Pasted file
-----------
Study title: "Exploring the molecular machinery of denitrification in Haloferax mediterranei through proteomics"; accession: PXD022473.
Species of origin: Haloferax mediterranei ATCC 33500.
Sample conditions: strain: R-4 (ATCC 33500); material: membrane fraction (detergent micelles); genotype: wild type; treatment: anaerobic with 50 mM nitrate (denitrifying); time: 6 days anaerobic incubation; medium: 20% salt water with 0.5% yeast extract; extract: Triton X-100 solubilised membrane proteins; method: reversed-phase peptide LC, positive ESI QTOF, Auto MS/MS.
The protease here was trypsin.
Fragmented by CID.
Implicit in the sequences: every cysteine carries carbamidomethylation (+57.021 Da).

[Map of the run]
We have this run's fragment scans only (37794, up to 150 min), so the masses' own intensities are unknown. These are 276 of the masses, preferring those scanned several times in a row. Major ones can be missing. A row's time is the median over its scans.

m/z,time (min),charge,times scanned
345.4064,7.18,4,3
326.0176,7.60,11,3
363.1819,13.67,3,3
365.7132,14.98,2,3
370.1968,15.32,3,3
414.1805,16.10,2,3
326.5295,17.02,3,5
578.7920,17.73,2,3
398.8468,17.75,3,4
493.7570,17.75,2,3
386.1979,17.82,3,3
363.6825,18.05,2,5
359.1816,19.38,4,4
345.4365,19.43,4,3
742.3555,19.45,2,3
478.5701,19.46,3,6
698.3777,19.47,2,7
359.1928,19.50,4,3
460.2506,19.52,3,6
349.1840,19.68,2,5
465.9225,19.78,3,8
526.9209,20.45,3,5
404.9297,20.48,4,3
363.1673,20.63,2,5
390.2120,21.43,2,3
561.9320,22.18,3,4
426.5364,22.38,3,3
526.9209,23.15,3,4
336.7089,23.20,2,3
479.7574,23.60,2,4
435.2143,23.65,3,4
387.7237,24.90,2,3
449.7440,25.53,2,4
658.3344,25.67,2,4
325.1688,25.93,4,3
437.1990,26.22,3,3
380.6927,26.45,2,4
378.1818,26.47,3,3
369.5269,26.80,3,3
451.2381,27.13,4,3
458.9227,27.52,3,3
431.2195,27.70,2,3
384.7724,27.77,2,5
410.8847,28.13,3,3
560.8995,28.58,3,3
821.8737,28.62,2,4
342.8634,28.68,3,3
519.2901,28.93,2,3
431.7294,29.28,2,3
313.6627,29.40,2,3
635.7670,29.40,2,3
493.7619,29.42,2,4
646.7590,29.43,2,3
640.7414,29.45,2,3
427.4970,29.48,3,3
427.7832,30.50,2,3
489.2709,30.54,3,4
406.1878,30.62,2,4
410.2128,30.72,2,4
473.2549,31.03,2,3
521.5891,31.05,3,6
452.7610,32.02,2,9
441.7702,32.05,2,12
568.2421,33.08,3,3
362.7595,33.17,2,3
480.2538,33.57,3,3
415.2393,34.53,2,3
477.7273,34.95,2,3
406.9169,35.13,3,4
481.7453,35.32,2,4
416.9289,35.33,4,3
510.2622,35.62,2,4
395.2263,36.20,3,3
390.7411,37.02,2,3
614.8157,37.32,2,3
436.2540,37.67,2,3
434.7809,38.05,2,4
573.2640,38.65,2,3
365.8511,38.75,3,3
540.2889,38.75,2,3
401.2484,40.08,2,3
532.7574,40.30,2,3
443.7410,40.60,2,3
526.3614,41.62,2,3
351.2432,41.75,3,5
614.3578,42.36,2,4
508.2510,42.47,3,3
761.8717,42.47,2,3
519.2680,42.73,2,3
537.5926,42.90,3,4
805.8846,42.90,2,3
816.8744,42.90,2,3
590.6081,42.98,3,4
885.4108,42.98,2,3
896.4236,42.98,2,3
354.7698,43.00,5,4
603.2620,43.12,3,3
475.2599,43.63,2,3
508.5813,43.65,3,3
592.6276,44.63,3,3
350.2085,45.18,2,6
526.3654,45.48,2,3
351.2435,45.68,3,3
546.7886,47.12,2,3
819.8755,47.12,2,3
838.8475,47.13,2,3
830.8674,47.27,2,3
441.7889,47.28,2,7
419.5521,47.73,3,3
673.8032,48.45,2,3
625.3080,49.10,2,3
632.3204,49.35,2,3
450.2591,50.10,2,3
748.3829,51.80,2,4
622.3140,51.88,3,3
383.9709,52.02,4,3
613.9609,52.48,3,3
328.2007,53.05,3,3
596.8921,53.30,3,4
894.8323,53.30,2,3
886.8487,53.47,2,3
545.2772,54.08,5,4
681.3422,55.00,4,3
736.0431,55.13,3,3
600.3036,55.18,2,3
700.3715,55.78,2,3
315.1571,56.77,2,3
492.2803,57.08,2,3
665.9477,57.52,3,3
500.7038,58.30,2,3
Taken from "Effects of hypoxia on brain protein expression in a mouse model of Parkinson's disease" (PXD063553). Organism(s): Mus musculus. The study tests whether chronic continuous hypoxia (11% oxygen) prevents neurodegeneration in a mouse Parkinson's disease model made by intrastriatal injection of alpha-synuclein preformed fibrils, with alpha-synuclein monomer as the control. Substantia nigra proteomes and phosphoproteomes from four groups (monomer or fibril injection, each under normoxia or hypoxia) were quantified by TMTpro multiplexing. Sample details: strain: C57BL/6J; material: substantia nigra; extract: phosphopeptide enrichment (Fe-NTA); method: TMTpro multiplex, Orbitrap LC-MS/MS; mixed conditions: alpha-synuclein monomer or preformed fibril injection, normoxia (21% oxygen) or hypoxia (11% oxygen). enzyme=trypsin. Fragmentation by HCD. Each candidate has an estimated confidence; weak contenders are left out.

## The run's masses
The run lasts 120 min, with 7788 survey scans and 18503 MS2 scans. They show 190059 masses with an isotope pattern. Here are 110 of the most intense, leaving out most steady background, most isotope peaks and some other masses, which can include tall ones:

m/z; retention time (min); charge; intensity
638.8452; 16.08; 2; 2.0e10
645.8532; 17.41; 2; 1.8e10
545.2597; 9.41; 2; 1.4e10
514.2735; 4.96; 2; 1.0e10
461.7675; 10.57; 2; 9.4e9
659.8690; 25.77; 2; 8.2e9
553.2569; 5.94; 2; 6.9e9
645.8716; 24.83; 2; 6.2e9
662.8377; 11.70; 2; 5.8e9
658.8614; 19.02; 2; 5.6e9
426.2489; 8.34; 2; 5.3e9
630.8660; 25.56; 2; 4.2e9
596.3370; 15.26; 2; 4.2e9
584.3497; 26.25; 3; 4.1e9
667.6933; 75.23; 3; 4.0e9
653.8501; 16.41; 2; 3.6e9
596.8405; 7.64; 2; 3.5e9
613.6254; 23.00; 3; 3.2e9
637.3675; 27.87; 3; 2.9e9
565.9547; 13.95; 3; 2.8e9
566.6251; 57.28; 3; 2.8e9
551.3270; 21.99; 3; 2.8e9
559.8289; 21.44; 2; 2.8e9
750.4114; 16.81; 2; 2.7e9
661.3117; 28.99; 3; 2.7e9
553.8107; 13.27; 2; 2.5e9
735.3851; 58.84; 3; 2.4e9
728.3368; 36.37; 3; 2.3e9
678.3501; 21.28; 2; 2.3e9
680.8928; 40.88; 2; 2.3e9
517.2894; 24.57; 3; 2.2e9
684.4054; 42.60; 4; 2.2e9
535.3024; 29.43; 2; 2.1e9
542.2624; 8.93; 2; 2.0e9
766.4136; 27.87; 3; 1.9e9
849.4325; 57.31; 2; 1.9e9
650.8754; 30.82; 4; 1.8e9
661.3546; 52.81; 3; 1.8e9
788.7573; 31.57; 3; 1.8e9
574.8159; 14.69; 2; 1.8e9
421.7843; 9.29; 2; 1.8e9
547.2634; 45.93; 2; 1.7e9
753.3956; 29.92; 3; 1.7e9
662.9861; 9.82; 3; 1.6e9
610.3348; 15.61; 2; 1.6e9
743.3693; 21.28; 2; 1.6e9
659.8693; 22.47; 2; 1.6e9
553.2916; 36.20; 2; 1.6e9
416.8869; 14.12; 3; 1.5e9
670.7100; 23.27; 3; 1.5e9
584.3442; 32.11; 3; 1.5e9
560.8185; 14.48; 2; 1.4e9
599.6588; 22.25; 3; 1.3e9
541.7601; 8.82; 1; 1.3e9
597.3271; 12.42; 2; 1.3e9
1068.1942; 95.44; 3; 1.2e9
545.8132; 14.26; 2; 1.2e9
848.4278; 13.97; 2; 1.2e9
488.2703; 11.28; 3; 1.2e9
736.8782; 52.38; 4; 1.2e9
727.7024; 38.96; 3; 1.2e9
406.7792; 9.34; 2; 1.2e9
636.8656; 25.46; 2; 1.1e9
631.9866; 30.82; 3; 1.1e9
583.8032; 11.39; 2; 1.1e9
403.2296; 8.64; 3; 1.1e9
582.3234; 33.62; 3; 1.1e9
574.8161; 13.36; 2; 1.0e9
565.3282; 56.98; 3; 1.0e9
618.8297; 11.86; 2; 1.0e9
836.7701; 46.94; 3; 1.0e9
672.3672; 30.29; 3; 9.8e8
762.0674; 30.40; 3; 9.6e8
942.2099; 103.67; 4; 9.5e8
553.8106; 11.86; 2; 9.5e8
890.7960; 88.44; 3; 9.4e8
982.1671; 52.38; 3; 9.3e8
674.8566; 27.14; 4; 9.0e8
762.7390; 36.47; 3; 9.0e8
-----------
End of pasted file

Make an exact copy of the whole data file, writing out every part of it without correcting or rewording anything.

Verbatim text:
Study title: "Exploring the molecular machinery of denitrification in Haloferax mediterranei through proteomics"; accession: PXD022473.
Species of origin: Haloferax mediterranei ATCC 33500.
Sample conditions: strain: R-4 (ATCC 33500); material: membrane fraction (detergent micelles); genotype: wild type; treatment: anaerobic with 50 mM nitrate (denitrifying); time: 6 days anaerobic incubation; medium: 20% salt water with 0.5% yeast extract; extract: Triton X-100 solubilised membrane proteins; method: reversed-phase peptide LC, positive ESI QTOF, Auto MS/MS.
The protease here was trypsin.
Fragmented by CID.
Implicit in the sequences: every cysteine carries carbamidomethylation (+57.021 Da).

[Map of the run]
We have this run's fragment scans only (37794, up to 150 min), so the masses' own intensities are unknown. These are 276 of the masses, preferring those scanned several times in a row. Major ones can be missing. A row's time is the median over its scans.

m/z,time (min),charge,times scanned
345.4064,7.18,4,3
326.0176,7.60,11,3
363.1819,13.67,3,3
365.7132,14.98,2,3
370.1968,15.32,3,3
414.1805,16.10,2,3
326.5295,17.02,3,5
578.7920,17.73,2,3
398.8468,17.75,3,4
493.7570,17.75,2,3
386.1979,17.82,3,3
363.6825,18.05,2,5
359.1816,19.38,4,4
345.4365,19.43,4,3
742.3555,19.45,2,3
478.5701,19.46,3,6
698.3777,19.47,2,7
359.1928,19.50,4,3
460.2506,19.52,3,6
349.1840,19.68,2,5
465.9225,19.78,3,8
526.9209,20.45,3,5
404.9297,20.48,4,3
363.1673,20.63,2,5
390.2120,21.43,2,3
561.9320,22.18,3,4
426.5364,22.38,3,3
526.9209,23.15,3,4
336.7089,23.20,2,3
479.7574,23.60,2,4
435.2143,23.65,3,4
387.7237,24.90,2,3
449.7440,25.53,2,4
658.3344,25.67,2,4
325.1688,25.93,4,3
437.1990,26.22,3,3
380.6927,26.45,2,4
378.1818,26.47,3,3
369.5269,26.80,3,3
451.2381,27.13,4,3
458.9227,27.52,3,3
431.2195,27.70,2,3
384.7724,27.77,2,5
410.8847,28.13,3,3
560.8995,28.58,3,3
821.8737,28.62,2,4
342.8634,28.68,3,3
519.2901,28.93,2,3
431.7294,29.28,2,3
313.6627,29.40,2,3
635.7670,29.40,2,3
493.7619,29.42,2,4
646.7590,29.43,2,3
640.7414,29.45,2,3
427.4970,29.48,3,3
427.7832,30.50,2,3
489.2709,30.54,3,4
406.1878,30.62,2,4
410.2128,30.72,2,4
473.2549,31.03,2,3
521.5891,31.05,3,6
452.7610,32.02,2,9
441.7702,32.05,2,12
568.2421,33.08,3,3
362.7595,33.17,2,3
480.2538,33.57,3,3
415.2393,34.53,2,3
477.7273,34.95,2,3
406.9169,35.13,3,4
481.7453,35.32,2,4
416.9289,35.33,4,3
510.2622,35.62,2,4
395.2263,36.20,3,3
390.7411,37.02,2,3
614.8157,37.32,2,3
436.2540,37.67,2,3
434.7809,38.05,2,4
573.2640,38.65,2,3
365.8511,38.75,3,3
540.2889,38.75,2,3
401.2484,40.08,2,3
532.7574,40.30,2,3
443.7410,40.60,2,3
526.3614,41.62,2,3
351.2432,41.75,3,5
614.3578,42.36,2,4
508.2510,42.47,3,3
761.8717,42.47,2,3
519.2680,42.73,2,3
537.5926,42.90,3,4
805.8846,42.90,2,3
816.8744,42.90,2,3
590.6081,42.98,3,4
885.4108,42.98,2,3
896.4236,42.98,2,3
354.7698,43.00,5,4
603.2620,43.12,3,3
475.2599,43.63,2,3
508.5813,43.65,3,3
592.6276,44.63,3,3
350.2085,45.18,2,6
526.3654,45.48,2,3
351.2435,45.68,3,3
546.7886,47.12,2,3
819.8755,47.12,2,3
838.8475,47.13,2,3
830.8674,47.27,2,3
441.7889,47.28,2,7
419.5521,47.73,3,3
673.8032,48.45,2,3
625.3080,49.10,2,3
632.3204,49.35,2,3
450.2591,50.10,2,3
748.3829,51.80,2,4
622.3140,51.88,3,3
383.9709,52.02,4,3
613.9609,52.48,3,3
328.2007,53.05,3,3
596.8921,53.30,3,4
894.8323,53.30,2,3
886.8487,53.47,2,3
545.2772,54.08,5,4
681.3422,55.00,4,3
736.0431,55.13,3,3
600.3036,55.18,2,3
700.3715,55.78,2,3
315.1571,56.77,2,3
492.2803,57.08,2,3
665.9477,57.52,3,3
500.7038,58.30,2,3
Taken from "Effects of hypoxia on brain protein expression in a mouse model of Parkinson's disease" (PXD063553). Organism(s): Mus musculus. The study tests whether chronic continuous hypoxia (11% oxygen) prevents neurodegeneration in a mouse Parkinson's disease model made by intrastriatal injection of alpha-synuclein preformed fibrils, with alpha-synuclein monomer as the control. Substantia nigra proteomes and phosphoproteomes from four groups (monomer or fibril injection, each under normoxia or hypoxia) were quantified by TMTpro multiplexing. Sample details: strain: C57BL/6J; material: substantia nigra; extract: phosphopeptide enrichment (Fe-NTA); method: TMTpro multiplex, Orbitrap LC-MS/MS; mixed conditions: alpha-synuclein monomer or preformed fibril injection, normoxia (21% oxygen) or hypoxia (11% oxygen). enzyme=trypsin. Fragmentation by HCD. Each candidate has an estimated confidence; weak contenders are left out.

## The run's masses
The run lasts 120 min, with 7788 survey scans and 18503 MS2 scans. They show 190059 masses with an isotope pattern. Here are 110 of the most intense, leaving out most steady background, most isotope peaks and some other masses, which can include tall ones:

m/z; retention time (min); charge; intensity
638.8452; 16.08; 2; 2.0e10
645.8532; 17.41; 2; 1.8e10
545.2597; 9.41; 2; 1.4e10
514.2735; 4.96; 2; 1.0e10
461.7675; 10.57; 2; 9.4e9
659.8690; 25.77; 2; 8.2e9
553.2569; 5.94; 2; 6.9e9
645.8716; 24.83; 2; 6.2e9
662.8377; 11.70; 2; 5.8e9
658.8614; 19.02; 2; 5.6e9
426.2489; 8.34; 2; 5.3e9
630.8660; 25.56; 2; 4.2e9
596.3370; 15.26; 2; 4.2e9
584.3497; 26.25; 3; 4.1e9
667.6933; 75.23; 3; 4.0e9
653.8501; 16.41; 2; 3.6e9
596.8405; 7.64; 2; 3.5e9
613.6254; 23.00; 3; 3.2e9
637.3675; 27.87; 3; 2.9e9
565.9547; 13.95; 3; 2.8e9
566.6251; 57.28; 3; 2.8e9
551.3270; 21.99; 3; 2.8e9
559.8289; 21.44; 2; 2.8e9
750.4114; 16.81; 2; 2.7e9
661.3117; 28.99; 3; 2.7e9
553.8107; 13.27; 2; 2.5e9
735.3851; 58.84; 3; 2.4e9
728.3368; 36.37; 3; 2.3e9
678.3501; 21.28; 2; 2.3e9
680.8928; 40.88; 2; 2.3e9
517.2894; 24.57; 3; 2.2e9
684.4054; 42.60; 4; 2.2e9
535.3024; 29.43; 2; 2.1e9
542.2624; 8.93; 2; 2.0e9
766.4136; 27.87; 3; 1.9e9
849.4325; 57.31; 2; 1.9e9
650.8754; 30.82; 4; 1.8e9
661.3546; 52.81; 3; 1.8e9
788.7573; 31.57; 3; 1.8e9
574.8159; 14.69; 2; 1.8e9
421.7843; 9.29; 2; 1.8e9
547.2634; 45.93; 2; 1.7e9
753.3956; 29.92; 3; 1.7e9
662.9861; 9.82; 3; 1.6e9
610.3348; 15.61; 2; 1.6e9
743.3693; 21.28; 2; 1.6e9
659.8693; 22.47; 2; 1.6e9
553.2916; 36.20; 2; 1.6e9
416.8869; 14.12; 3; 1.5e9
670.7100; 23.27; 3; 1.5e9
584.3442; 32.11; 3; 1.5e9
560.8185; 14.48; 2; 1.4e9
599.6588; 22.25; 3; 1.3e9
541.7601; 8.82; 1; 1.3e9
597.3271; 12.42; 2; 1.3e9
1068.1942; 95.44; 3; 1.2e9
545.8132; 14.26; 2; 1.2e9
848.4278; 13.97; 2; 1.2e9
488.2703; 11.28; 3; 1.2e9
736.8782; 52.38; 4; 1.2e9
727.7024; 38.96; 3; 1.2e9
406.7792; 9.34; 2; 1.2e9
636.8656; 25.46; 2; 1.1e9
631.9866; 30.82; 3; 1.1e9
583.8032; 11.39; 2; 1.1e9
403.2296; 8.64; 3; 1.1e9
582.3234; 33.62; 3; 1.1e9
574.8161; 13.36; 2; 1.0e9
565.3282; 56.98; 3; 1.0e9
618.8297; 11.86; 2; 1.0e9
836.7701; 46.94; 3; 1.0e9
672.3672; 30.29; 3; 9.8e8
762.0674; 30.40; 3; 9.6e8
942.2099; 103.67; 4; 9.5e8
553.8106; 11.86; 2; 9.5e8
890.7960; 88.44; 3; 9.4e8
982.1671; 52.38; 3; 9.3e8
674.8566; 27.14; 4; 9.0e8
762.7390; 36.47; 3; 9.0e8